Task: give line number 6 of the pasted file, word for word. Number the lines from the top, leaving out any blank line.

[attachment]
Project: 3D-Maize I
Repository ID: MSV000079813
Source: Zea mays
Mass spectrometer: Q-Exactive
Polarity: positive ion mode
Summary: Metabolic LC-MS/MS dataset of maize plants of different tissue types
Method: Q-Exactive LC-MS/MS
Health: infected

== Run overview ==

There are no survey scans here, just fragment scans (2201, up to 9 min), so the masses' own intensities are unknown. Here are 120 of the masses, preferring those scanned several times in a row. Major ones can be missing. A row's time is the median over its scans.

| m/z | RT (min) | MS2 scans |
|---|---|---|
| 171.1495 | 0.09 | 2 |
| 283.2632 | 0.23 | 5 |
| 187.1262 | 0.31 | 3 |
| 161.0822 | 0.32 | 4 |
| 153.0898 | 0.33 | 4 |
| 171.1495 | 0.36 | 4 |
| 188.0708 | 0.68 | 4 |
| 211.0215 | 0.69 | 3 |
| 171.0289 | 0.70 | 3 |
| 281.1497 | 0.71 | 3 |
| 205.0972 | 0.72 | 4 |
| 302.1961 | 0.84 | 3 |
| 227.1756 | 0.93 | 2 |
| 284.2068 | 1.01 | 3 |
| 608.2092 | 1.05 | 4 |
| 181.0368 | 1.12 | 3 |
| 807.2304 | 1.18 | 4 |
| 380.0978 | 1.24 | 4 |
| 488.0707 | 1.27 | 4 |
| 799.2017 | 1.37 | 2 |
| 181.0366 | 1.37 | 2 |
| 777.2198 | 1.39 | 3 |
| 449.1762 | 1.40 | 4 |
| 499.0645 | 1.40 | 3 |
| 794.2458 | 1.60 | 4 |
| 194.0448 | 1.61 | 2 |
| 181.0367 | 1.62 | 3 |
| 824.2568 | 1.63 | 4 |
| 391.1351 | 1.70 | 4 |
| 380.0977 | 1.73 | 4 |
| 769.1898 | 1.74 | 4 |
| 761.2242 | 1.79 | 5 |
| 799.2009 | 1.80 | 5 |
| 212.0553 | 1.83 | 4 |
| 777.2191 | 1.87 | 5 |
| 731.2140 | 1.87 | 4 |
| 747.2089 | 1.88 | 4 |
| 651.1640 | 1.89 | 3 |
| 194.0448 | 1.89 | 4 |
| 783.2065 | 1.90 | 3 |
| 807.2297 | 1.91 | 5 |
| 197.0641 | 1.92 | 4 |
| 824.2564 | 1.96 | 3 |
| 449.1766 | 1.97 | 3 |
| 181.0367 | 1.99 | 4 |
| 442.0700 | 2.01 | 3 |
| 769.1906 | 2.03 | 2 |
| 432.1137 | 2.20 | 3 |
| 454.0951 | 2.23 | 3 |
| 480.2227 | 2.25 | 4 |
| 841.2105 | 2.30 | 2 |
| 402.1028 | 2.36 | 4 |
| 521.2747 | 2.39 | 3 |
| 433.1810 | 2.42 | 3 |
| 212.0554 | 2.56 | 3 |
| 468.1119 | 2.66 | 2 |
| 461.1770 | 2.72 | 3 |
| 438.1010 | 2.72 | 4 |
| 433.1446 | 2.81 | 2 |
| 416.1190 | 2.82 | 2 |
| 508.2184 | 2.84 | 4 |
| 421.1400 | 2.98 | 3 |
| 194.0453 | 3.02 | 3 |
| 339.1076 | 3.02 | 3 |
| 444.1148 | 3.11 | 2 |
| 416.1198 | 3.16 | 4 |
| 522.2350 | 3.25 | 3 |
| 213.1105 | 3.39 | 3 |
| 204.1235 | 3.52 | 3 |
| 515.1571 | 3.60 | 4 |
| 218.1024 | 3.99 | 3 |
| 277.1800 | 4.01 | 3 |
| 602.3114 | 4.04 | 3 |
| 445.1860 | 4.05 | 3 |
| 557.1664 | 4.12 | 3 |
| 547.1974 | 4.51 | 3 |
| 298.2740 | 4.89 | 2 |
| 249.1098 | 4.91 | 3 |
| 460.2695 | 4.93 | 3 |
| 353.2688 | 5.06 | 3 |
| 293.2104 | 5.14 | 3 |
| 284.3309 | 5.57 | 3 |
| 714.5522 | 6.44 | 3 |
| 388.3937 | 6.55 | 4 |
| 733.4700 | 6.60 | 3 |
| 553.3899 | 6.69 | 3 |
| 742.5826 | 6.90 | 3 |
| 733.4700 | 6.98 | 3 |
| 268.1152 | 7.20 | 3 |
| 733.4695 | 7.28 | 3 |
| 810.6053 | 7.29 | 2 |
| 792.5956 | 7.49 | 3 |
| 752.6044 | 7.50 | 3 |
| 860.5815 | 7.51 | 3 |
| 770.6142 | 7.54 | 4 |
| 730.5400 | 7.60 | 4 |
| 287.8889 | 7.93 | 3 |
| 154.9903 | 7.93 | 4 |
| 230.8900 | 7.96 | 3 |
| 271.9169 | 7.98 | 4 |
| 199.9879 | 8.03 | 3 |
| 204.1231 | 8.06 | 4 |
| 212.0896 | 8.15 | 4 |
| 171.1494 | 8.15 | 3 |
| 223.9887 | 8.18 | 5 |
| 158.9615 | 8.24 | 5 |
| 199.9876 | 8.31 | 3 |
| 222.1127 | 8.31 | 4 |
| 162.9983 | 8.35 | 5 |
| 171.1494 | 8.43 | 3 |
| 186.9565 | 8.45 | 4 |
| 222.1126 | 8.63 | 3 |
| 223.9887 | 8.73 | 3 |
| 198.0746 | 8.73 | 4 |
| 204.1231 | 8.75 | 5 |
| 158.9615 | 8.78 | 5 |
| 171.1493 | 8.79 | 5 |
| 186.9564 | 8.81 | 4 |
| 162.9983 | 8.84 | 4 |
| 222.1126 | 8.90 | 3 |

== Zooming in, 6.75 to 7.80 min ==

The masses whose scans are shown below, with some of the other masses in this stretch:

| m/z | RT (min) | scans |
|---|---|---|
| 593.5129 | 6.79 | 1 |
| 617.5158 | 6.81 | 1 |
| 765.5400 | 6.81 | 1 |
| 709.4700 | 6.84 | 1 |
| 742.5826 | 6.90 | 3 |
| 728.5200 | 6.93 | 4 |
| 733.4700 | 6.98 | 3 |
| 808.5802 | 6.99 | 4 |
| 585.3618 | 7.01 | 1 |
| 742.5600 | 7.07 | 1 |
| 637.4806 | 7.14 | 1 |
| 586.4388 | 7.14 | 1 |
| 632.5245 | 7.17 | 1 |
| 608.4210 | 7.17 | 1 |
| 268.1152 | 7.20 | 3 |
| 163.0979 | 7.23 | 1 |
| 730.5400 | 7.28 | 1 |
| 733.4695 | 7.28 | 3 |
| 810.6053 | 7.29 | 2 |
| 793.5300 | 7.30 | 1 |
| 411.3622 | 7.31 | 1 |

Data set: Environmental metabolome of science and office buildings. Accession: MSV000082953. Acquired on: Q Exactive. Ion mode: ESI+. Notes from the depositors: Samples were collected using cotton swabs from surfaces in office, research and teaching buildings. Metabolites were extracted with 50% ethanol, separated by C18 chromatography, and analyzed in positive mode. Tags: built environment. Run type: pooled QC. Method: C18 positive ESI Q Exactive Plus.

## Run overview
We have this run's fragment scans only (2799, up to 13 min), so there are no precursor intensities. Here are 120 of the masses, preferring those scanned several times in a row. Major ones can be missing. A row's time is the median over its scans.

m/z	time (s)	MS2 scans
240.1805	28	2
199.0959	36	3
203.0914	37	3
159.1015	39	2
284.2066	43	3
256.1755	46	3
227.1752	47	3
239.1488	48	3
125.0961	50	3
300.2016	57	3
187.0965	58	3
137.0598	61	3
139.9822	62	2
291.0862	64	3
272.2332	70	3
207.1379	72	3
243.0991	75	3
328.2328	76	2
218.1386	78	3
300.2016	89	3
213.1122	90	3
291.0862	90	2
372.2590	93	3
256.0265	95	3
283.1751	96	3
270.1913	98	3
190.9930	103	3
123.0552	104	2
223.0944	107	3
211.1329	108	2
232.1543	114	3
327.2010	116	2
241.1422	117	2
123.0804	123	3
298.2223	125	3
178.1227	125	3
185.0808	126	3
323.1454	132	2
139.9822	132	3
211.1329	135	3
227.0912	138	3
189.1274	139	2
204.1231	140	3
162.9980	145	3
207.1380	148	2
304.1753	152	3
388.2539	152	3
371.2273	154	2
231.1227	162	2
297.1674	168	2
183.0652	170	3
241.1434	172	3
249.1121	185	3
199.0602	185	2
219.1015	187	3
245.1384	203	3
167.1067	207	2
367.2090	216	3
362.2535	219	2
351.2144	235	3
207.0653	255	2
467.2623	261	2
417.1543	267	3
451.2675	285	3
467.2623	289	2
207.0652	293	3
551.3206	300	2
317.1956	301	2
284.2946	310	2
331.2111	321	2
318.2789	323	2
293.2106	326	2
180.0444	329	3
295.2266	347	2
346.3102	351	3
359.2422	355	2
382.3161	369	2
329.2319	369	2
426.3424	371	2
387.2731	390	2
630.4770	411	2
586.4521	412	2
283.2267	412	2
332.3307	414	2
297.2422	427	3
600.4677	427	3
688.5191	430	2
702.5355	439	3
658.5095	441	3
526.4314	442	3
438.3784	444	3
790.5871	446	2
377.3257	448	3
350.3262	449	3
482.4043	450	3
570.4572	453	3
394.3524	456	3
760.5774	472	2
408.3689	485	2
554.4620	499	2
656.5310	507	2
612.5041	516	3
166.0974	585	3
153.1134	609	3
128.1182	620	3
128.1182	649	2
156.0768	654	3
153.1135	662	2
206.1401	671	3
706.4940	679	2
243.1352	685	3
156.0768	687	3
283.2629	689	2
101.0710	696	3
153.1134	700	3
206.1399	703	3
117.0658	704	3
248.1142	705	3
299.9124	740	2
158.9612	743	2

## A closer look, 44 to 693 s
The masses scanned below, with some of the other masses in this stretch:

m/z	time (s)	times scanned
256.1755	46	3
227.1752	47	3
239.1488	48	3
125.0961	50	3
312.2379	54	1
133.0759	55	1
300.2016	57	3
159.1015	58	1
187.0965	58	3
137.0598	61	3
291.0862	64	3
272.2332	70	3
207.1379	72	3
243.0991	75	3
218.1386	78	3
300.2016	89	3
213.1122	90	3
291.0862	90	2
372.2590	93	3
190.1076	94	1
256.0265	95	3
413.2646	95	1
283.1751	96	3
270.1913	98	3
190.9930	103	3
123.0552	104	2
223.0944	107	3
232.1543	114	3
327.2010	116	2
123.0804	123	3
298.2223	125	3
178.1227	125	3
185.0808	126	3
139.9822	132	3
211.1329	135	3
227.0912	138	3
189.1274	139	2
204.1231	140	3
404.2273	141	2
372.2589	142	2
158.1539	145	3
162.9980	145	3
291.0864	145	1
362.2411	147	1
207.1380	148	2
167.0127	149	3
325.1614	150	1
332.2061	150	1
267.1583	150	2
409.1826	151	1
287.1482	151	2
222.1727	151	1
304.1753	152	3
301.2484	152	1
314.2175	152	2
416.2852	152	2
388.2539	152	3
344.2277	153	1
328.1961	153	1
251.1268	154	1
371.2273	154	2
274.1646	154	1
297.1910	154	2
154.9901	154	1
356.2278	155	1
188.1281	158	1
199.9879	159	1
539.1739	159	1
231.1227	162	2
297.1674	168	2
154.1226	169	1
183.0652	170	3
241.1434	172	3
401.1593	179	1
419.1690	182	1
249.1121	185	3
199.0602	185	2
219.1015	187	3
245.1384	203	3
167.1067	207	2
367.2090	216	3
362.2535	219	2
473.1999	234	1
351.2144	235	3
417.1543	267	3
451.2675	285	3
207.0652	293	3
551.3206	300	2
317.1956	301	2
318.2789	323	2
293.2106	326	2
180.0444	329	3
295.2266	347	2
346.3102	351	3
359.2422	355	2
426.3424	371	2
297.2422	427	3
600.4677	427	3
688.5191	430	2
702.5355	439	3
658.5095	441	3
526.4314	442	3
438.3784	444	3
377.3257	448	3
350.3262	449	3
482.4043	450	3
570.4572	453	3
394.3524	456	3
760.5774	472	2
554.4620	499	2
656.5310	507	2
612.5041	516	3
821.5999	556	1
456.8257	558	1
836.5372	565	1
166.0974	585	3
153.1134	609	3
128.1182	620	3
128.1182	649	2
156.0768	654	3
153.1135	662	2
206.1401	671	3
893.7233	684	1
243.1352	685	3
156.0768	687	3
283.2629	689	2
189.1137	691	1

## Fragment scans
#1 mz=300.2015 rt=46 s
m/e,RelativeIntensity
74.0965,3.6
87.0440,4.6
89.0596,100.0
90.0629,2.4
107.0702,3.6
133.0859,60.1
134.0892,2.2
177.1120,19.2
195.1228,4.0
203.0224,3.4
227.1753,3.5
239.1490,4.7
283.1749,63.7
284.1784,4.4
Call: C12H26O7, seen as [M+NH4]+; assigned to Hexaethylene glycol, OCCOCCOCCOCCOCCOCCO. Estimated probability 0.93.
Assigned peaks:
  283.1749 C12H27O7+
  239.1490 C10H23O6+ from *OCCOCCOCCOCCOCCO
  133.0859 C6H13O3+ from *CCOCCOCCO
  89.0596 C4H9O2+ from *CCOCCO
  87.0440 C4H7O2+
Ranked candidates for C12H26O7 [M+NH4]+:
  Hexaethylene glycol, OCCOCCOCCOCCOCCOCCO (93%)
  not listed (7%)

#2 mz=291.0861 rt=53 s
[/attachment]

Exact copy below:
Summary: Metabolic LC-MS/MS dataset of maize plants of different tissue types